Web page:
Comic book reviews for Bitch Planet #4, Bitch Planet #5, and Bitch Planet #6 by Kelly Sue DeConnick, Valentine De Landro, and Taki Soma
Average rating: 5/5 stars
Bitch Planet #4 by Kelly Sue DeConnick
Art: Valentine De Landro
And now we know perhaps why Kamau has been put on Bitch Planet or at least what her angle in all of this is: to find her sister. I like that it took us four issues to get here. I take it that her sister is the one with the glitched out name.
Kamau should really not trust anyone’s information. These ladies who work the patriarchy here are probably known for misinformation and will easily turn on her. It’s not a surprise that the men want to use the Duemila as an excuse to kill the Bitch Planet team. I am getting more curious about why they just don’t outright kill the women. Is there capital punishment here? Seems that would serve the patriarchy’s agenda well. At least, we haven’t seen anyone come back from Bitch Planet.
Whitney continues to play her role as a collaborator. I love how Kamau just sees right through her.
Oh, Tommy Peepers, Kamau has got your number. Or more like the spot on your penis.
Bitch Planet #5 by Kelly Sue DeConnick
Art: Valentine De Landro
This book continues to rock my revolutionary, intersectional feminist world. Yeah, we all knew that the games were going to be highly rigged. Same with the training sessions for them. Poor Meiko. Kam’s great plan is already unraveling itself. No doubt both she and Penny will blame themselves (and the guards).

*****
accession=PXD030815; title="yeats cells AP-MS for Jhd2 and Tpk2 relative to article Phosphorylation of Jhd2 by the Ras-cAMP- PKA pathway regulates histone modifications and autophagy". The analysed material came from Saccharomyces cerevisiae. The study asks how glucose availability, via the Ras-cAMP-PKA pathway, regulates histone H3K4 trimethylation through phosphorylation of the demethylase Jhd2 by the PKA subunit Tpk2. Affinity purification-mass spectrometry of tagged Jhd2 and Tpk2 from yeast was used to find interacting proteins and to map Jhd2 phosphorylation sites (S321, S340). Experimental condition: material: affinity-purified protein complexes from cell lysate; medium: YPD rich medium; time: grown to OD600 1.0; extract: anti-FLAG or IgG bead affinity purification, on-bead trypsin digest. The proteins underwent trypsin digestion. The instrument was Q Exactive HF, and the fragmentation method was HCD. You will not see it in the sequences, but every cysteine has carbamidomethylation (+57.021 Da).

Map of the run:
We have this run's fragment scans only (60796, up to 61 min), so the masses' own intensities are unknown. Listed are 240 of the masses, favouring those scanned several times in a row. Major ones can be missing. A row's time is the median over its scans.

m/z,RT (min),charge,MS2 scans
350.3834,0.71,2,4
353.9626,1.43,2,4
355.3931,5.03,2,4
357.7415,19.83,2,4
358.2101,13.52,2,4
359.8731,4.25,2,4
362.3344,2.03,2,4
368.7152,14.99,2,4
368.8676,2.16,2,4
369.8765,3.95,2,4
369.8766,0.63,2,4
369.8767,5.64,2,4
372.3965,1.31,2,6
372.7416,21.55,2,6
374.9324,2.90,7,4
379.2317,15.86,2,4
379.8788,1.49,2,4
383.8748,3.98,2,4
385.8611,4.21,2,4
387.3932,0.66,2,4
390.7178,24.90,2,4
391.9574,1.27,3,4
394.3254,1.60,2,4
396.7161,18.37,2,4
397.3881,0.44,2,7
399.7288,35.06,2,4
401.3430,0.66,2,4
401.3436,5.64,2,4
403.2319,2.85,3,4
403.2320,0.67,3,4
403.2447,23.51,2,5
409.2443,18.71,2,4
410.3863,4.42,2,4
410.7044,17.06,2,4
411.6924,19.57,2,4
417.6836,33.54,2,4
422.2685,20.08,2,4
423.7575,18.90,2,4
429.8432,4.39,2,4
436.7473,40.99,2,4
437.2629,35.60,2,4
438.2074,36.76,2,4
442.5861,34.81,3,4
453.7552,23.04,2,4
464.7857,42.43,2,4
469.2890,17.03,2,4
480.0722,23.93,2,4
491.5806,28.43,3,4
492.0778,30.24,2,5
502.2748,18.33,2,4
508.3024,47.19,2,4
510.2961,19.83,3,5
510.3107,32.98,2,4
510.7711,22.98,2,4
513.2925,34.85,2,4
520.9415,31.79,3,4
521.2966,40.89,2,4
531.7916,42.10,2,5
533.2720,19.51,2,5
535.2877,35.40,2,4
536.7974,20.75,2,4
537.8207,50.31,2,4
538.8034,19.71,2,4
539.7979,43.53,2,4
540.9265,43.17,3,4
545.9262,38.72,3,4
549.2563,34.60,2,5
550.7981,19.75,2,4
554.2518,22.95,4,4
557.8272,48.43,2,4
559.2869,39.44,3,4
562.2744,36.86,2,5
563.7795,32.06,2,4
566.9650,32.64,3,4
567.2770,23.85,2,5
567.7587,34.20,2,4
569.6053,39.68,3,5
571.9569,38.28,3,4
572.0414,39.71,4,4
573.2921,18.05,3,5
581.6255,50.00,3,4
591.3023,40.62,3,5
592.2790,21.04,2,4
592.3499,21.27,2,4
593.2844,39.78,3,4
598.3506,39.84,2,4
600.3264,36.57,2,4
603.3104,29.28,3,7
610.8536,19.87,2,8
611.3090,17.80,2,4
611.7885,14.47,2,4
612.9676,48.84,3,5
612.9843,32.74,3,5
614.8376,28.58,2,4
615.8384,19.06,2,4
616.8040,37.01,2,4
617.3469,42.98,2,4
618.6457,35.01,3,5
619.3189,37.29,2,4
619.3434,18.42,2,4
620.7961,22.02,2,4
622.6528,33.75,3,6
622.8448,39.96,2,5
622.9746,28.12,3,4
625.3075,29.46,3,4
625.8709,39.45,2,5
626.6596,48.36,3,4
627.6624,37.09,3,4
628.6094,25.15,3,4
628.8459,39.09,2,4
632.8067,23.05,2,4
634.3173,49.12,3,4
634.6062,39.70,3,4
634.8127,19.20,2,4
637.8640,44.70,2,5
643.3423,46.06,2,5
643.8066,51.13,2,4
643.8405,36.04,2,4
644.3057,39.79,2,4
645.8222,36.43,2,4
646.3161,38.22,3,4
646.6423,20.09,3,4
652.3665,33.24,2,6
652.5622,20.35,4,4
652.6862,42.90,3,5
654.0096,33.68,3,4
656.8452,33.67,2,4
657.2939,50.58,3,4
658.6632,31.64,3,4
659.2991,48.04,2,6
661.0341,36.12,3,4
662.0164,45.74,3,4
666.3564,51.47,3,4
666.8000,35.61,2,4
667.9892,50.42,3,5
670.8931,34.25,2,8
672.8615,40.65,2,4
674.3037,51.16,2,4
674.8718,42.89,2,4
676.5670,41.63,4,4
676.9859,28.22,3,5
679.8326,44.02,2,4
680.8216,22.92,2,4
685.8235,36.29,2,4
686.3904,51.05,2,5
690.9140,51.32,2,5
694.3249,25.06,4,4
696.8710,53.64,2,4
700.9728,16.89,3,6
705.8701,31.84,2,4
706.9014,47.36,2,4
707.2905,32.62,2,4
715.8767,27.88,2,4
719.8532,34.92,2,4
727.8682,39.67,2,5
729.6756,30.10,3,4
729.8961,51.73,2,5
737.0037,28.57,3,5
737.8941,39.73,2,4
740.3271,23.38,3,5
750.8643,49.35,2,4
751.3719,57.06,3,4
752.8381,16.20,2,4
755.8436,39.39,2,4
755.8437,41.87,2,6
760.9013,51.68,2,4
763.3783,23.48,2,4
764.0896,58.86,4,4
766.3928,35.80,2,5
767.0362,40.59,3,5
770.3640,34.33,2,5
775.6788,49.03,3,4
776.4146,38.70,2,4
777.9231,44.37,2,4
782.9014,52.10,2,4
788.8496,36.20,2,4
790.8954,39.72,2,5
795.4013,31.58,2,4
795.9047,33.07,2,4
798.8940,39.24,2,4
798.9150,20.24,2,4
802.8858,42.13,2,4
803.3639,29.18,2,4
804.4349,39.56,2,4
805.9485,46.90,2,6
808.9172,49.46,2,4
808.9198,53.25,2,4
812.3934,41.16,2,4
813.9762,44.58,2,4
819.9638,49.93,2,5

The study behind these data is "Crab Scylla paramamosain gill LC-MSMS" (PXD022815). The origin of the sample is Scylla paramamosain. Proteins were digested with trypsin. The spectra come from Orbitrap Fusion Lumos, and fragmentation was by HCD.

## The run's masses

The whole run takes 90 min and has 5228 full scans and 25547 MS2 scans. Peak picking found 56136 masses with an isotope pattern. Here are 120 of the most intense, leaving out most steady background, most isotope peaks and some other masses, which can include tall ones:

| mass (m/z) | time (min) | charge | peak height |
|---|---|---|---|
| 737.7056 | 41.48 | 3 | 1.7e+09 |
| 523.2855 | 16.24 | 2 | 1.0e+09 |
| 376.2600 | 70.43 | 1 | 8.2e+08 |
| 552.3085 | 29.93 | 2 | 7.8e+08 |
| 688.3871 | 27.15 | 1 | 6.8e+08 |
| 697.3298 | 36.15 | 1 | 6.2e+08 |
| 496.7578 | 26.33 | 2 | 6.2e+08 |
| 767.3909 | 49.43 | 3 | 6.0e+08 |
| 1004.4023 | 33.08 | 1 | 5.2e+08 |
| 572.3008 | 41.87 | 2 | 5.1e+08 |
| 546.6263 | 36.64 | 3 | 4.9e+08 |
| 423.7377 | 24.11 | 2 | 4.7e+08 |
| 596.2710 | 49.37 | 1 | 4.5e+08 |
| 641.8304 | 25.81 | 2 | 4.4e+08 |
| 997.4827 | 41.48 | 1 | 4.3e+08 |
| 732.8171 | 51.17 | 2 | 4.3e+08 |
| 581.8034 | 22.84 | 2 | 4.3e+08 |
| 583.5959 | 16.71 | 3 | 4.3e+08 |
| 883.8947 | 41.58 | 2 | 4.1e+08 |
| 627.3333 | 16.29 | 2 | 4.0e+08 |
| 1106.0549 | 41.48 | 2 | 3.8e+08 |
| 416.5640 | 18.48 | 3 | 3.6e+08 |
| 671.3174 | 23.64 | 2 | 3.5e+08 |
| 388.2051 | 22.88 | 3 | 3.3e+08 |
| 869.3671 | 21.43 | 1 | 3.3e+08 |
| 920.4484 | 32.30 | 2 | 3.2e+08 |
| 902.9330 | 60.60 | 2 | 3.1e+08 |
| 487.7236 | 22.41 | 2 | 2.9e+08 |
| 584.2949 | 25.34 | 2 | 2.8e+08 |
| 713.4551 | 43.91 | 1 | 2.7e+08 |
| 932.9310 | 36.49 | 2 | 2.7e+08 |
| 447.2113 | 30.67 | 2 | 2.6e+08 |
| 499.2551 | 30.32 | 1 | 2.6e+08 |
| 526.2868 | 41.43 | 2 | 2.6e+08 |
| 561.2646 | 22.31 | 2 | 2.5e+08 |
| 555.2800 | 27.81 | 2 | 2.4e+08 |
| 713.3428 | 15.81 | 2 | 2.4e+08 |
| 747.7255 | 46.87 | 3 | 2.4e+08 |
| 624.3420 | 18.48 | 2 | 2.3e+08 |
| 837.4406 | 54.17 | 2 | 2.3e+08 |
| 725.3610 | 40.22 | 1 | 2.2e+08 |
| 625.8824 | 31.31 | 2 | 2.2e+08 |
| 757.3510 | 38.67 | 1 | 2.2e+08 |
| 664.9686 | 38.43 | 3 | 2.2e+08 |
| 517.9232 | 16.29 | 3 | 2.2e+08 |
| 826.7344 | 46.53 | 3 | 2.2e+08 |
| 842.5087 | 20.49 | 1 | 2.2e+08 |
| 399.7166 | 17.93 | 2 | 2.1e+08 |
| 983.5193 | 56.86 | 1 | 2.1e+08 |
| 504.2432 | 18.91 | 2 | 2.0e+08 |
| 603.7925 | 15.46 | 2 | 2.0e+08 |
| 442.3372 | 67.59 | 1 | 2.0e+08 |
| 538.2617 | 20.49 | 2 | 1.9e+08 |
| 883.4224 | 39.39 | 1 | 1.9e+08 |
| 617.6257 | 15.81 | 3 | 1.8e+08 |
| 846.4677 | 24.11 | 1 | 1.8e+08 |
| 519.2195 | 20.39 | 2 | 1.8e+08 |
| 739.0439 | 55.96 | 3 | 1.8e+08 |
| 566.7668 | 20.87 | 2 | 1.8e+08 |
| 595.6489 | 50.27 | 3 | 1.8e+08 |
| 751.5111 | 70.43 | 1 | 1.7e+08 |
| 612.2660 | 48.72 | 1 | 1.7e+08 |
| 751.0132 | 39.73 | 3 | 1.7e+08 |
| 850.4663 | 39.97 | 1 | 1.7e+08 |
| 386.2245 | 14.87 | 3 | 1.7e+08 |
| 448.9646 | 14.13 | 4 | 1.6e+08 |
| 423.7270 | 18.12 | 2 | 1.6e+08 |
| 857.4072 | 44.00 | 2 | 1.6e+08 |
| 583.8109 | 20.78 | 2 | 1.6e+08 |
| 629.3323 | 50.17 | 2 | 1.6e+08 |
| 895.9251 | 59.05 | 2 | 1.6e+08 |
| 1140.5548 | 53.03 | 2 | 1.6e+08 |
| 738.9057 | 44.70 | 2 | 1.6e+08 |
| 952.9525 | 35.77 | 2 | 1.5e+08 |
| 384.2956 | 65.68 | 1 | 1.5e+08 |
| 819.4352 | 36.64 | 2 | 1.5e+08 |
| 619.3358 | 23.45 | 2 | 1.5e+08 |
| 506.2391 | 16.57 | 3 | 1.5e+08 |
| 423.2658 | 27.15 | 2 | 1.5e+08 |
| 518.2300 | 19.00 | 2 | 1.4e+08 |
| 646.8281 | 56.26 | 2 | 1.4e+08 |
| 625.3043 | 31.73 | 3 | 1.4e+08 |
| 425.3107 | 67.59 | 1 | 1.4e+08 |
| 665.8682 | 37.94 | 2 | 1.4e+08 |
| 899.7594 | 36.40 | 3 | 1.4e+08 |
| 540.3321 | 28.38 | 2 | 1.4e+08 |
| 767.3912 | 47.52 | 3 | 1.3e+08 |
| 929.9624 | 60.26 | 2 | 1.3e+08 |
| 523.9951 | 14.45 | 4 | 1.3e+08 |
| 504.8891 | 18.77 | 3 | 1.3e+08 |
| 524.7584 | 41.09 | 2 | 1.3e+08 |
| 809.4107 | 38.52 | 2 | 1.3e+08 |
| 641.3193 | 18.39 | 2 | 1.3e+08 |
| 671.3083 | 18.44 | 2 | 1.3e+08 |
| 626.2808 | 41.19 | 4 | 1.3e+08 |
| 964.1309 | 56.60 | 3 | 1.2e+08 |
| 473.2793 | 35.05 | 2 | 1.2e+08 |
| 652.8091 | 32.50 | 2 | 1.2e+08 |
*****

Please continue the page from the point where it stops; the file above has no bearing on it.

This also serves to show how the athletes may retaliate, and get away with it, when the women start winning.
Makoto was an interesting man. Only because he doesn’t completely buy into the patriarchy. He even took the risk of referring to his wife as someone he consults about his life — the parts which affect her — before making decisions. Also, wow, didn’t expect him to be Meiko’s father.
Essentially, these guards see the non-compliant women as second class citizens, as animals. It makes sense that they’d get too angry being beat at the game by animals and go to kill them. Particularly the one, Meiko, who made the goal.
The news reporting had some greatly over-the-top signals about the society. We see woman as animals, women in the equivalent of minstrel depictions, referring to them as “girls”, not to mention blatant racism with the sports team’s names. (Not that the racist latter — or frankly, all of it — doesn’t line up directly with our own world.) Unsurprisingly in this society that racism and other ~isms would be alive and well. I cringe at what’s going to happen when DeConnick brings in a transgendered character.
Lindy West, as always, rocks it in the back essay.
Bitch Planet #6 by Kelly Sue DeConnick
Art: Taki Soma
This issue makes me even more saddened by Meiko’s death. I know no one is supposed to be safe, but wow. Meiko is amazing. Soma’s art rings it in.
I’m also happy that we get our first murderer. In that, we’ve seen all the other woman locked up for crimes of living. Now yes, the narrative sets us up to empathize with Meiko or see how we’d do the same exact thing in her shoes. Especially after seeing all the oppression happening in this book, it felt thrilling to see Doug die by Meiko’s hand. We also set up to not believe that Meiko’s crime would be murder. (Though no doubt a zillion other things were brought up during her “trial.”)
Loved learning more about Makoto and Yume and seeing how they were working against the system. Loved Yume teaching the girls calculus and other academics under the disguise of violin lessons. The part where she warns the girls that they must know enough violin to pass is haunting.
Oh, Doug and his reeking privilege and cultural appropriation. I’ve met Doug a thousand times. I know so many white guys who list their sexual preferences as Asian women, and they are every bit as a gross as Doug. Once again, DeConnick does a brilliant job at making feminism an intersectional issue (as it should be).
Meiko is a fighter.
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